African Modernisms, African Modernities (April 7-10 2011)
In 1958, Chinua Achebe opened his most famous novel with an epigraph from an Irish modernist poem that has been taken as one of the quintessential articulations of modernity: "Turning and turning in the widening gyre / The falcon cannot hear the falconer, / Things fall apart, the center cannot hold." This moment is suggestive of the intersection between modernism and modernity in African literature, a conjuncture that can be partially viewed in terms of how African writers respond to Western literary tradition. Attempts by African writers to participate in what Simon Gikandi has called "the culture of modernity" have consistently raised questions about where the modern is centered and how it travels. Meanwhile, over the past decade, the field of modernist studies has questioned its own center, expanding its spatial and temporal boundaries to include "postcolonial" literatures, though not always with particular attention to writing from sub-Saharan Africa. Through literary and critical interventions, the notion of the modern has become contested and mobile. This panel will take that terrain as its starting point, seeking to address intersections between modernist studies and African literary studies. How have African authors from Achebe's generation to the present engaged with and contributed to global literary modernism? How have they expanded the formal practices and possibilities of modernist writing and what does this imply for debates about the politics of form? And how does this literature lead us to evaluate and remap the relationship between Africa, the West, and the modern in a broad sense?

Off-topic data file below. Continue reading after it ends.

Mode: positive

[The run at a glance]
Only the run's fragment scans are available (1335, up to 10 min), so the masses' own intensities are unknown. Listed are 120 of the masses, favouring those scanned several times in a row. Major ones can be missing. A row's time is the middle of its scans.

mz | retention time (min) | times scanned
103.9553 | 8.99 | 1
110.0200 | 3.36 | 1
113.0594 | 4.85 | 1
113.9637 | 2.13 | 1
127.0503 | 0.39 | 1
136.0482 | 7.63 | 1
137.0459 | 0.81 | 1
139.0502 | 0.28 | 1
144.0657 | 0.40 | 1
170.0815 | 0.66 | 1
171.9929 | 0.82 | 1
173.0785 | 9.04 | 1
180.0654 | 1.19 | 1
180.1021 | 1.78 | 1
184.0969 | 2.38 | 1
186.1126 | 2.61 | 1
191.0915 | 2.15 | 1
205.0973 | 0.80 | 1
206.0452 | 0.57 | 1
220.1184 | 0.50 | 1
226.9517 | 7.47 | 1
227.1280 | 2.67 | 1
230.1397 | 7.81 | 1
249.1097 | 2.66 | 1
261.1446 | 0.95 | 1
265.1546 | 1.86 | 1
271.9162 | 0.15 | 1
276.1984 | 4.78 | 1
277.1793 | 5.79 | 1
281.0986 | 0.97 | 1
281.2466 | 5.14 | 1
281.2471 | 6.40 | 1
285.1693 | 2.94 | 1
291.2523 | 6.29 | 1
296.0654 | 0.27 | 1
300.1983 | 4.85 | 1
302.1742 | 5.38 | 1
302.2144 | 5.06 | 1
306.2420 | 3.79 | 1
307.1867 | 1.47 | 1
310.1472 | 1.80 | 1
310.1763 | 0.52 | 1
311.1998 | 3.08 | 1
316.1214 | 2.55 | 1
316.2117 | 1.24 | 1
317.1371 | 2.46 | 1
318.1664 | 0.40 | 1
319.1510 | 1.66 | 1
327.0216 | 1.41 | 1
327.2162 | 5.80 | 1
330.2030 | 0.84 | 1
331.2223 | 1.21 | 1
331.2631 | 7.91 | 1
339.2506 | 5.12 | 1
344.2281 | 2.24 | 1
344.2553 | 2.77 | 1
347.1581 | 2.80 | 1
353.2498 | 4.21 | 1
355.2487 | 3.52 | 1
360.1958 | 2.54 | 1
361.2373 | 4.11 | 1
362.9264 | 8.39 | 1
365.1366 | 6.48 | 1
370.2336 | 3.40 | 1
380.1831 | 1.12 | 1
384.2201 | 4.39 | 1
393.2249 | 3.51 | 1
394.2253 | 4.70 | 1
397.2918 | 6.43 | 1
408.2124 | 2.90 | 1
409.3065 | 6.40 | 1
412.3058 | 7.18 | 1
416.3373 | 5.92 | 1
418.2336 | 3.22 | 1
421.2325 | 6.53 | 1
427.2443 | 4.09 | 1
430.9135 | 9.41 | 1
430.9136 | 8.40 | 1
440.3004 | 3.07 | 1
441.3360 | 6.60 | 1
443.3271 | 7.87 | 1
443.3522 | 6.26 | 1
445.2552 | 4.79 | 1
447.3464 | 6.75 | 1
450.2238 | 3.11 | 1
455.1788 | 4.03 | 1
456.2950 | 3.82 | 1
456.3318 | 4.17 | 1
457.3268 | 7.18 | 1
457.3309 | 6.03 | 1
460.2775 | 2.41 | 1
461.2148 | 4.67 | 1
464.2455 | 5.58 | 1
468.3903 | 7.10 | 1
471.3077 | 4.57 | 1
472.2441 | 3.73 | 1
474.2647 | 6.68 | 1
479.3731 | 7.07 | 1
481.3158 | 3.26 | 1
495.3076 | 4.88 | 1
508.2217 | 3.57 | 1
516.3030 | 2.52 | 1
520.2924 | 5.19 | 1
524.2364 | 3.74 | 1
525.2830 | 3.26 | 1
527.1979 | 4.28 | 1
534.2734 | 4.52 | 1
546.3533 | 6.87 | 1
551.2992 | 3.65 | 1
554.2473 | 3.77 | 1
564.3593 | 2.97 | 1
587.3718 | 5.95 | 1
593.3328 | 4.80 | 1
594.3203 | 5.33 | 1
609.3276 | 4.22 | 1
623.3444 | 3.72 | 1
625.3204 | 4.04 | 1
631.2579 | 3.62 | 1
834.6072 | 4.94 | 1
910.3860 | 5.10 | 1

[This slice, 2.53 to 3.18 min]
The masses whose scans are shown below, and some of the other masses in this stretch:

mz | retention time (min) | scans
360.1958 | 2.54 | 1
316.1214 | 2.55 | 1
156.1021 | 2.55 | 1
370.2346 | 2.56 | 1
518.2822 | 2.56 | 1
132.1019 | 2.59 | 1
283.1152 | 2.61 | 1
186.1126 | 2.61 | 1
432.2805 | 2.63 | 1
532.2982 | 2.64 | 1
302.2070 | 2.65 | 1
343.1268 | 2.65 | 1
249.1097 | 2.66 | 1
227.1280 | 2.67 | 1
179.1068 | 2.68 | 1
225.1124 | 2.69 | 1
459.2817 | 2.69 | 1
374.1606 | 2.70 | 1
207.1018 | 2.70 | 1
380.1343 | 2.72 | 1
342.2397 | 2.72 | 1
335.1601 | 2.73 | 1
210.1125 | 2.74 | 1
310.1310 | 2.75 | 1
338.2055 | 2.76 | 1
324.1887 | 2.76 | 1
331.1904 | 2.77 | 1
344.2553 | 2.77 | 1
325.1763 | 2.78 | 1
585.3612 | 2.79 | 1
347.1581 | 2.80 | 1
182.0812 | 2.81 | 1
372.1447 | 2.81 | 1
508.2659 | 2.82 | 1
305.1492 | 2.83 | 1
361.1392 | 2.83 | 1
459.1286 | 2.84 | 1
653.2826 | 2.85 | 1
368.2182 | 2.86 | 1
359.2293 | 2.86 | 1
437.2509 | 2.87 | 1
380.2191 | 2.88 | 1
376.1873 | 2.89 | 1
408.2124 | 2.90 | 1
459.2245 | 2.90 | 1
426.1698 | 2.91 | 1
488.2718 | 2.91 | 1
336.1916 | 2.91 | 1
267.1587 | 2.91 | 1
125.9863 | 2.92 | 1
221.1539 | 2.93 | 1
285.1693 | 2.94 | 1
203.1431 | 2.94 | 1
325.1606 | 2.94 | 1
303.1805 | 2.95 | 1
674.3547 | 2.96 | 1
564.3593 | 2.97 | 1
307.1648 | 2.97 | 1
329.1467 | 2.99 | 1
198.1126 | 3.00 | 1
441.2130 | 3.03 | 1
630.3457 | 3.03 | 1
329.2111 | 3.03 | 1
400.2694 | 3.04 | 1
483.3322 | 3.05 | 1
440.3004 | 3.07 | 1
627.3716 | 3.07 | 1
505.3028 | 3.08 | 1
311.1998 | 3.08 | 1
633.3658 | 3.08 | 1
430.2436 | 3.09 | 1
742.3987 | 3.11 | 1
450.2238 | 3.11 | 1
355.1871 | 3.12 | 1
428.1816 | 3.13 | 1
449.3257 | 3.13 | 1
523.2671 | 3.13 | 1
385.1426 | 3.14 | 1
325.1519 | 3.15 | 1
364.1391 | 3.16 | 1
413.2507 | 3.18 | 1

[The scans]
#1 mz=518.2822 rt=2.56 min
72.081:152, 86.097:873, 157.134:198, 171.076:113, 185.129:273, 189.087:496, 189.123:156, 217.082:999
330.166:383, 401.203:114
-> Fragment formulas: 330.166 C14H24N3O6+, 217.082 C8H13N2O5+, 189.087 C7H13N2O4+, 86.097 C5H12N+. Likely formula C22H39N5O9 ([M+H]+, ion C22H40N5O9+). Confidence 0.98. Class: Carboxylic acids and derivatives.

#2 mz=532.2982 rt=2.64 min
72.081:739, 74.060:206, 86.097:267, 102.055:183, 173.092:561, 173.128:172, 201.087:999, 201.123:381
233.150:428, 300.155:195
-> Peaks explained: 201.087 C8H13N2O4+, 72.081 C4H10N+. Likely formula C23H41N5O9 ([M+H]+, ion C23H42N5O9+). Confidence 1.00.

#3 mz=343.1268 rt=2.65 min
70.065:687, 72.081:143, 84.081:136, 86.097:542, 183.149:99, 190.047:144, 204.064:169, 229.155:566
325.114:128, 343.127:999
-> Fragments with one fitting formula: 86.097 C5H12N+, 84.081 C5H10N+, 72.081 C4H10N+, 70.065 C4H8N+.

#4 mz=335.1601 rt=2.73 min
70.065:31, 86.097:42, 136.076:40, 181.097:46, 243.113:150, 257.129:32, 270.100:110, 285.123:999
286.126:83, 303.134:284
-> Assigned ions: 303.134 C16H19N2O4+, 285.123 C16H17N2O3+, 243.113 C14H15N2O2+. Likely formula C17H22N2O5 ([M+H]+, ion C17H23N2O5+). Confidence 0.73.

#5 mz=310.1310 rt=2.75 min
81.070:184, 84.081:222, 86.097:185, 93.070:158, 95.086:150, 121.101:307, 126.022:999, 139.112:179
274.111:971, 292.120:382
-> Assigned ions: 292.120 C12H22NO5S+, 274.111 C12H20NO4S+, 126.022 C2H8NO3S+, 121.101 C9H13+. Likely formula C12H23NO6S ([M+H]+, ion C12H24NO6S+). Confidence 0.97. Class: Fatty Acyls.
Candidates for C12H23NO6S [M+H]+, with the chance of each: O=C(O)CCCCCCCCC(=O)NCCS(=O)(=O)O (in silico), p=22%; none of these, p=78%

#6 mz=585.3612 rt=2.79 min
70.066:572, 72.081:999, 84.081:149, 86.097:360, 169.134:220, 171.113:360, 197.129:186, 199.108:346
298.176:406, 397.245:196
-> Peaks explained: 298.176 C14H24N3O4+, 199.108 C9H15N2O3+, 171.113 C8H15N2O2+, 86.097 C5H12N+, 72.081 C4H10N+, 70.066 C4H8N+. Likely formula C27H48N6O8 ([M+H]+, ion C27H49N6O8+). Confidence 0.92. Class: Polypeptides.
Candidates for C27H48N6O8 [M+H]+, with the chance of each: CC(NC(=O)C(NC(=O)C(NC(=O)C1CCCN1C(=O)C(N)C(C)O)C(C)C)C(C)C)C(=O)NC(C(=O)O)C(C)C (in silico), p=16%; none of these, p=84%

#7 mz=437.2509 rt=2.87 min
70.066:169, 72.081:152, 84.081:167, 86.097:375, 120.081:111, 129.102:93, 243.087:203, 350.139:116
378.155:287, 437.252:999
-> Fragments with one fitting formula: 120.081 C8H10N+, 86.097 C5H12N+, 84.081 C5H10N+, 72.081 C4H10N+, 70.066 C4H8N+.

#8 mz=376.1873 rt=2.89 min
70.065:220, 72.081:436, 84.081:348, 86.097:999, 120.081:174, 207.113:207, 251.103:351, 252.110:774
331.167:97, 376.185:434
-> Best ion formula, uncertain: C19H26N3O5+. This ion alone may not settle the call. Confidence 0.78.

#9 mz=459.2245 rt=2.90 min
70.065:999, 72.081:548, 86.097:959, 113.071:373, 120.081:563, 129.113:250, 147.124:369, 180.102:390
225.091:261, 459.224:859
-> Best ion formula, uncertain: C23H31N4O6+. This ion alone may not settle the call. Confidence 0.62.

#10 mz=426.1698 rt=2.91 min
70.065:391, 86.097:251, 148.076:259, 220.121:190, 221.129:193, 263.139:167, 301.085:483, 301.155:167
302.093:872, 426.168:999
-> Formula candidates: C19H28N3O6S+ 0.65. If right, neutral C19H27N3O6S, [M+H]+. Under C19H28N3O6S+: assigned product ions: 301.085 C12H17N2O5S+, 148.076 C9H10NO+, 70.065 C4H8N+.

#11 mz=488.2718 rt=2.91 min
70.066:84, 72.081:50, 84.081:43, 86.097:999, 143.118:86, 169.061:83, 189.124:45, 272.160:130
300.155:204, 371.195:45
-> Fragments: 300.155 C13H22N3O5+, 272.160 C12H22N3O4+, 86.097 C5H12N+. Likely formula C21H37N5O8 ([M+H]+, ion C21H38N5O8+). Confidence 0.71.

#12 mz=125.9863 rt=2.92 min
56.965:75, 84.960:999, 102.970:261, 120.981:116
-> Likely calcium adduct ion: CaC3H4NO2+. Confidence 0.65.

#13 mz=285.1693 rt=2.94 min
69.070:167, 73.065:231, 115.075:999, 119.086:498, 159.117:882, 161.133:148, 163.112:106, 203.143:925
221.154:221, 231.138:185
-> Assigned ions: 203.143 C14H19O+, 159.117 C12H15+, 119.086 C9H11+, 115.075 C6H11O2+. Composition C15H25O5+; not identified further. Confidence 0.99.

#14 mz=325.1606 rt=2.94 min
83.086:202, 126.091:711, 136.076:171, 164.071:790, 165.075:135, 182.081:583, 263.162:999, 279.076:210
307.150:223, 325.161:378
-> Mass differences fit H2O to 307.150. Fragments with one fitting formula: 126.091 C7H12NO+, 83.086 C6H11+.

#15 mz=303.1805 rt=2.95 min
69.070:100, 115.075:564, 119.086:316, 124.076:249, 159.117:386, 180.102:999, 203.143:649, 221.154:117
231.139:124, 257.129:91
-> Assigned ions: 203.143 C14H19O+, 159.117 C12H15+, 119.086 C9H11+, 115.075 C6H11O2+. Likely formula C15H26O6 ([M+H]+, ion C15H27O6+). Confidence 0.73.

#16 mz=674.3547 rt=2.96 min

Please submit 200-300 word abstracts to Mark DiGiacomo (firstname.lastname@example.org) or Megan Paustian (email@example.com).
This panel will explore the intersections between modernist studies and African literary studies. Of particular interest are papers that address how African literary engagements with both modernism and modernity evaluate and lead us to rethink a notion of the modern that has traditionally been centered in Europe. Please send 200-300 word abstracts to Mark DiGiacomo (firstname.lastname@example.org) or Megan Paustian (email@example.com).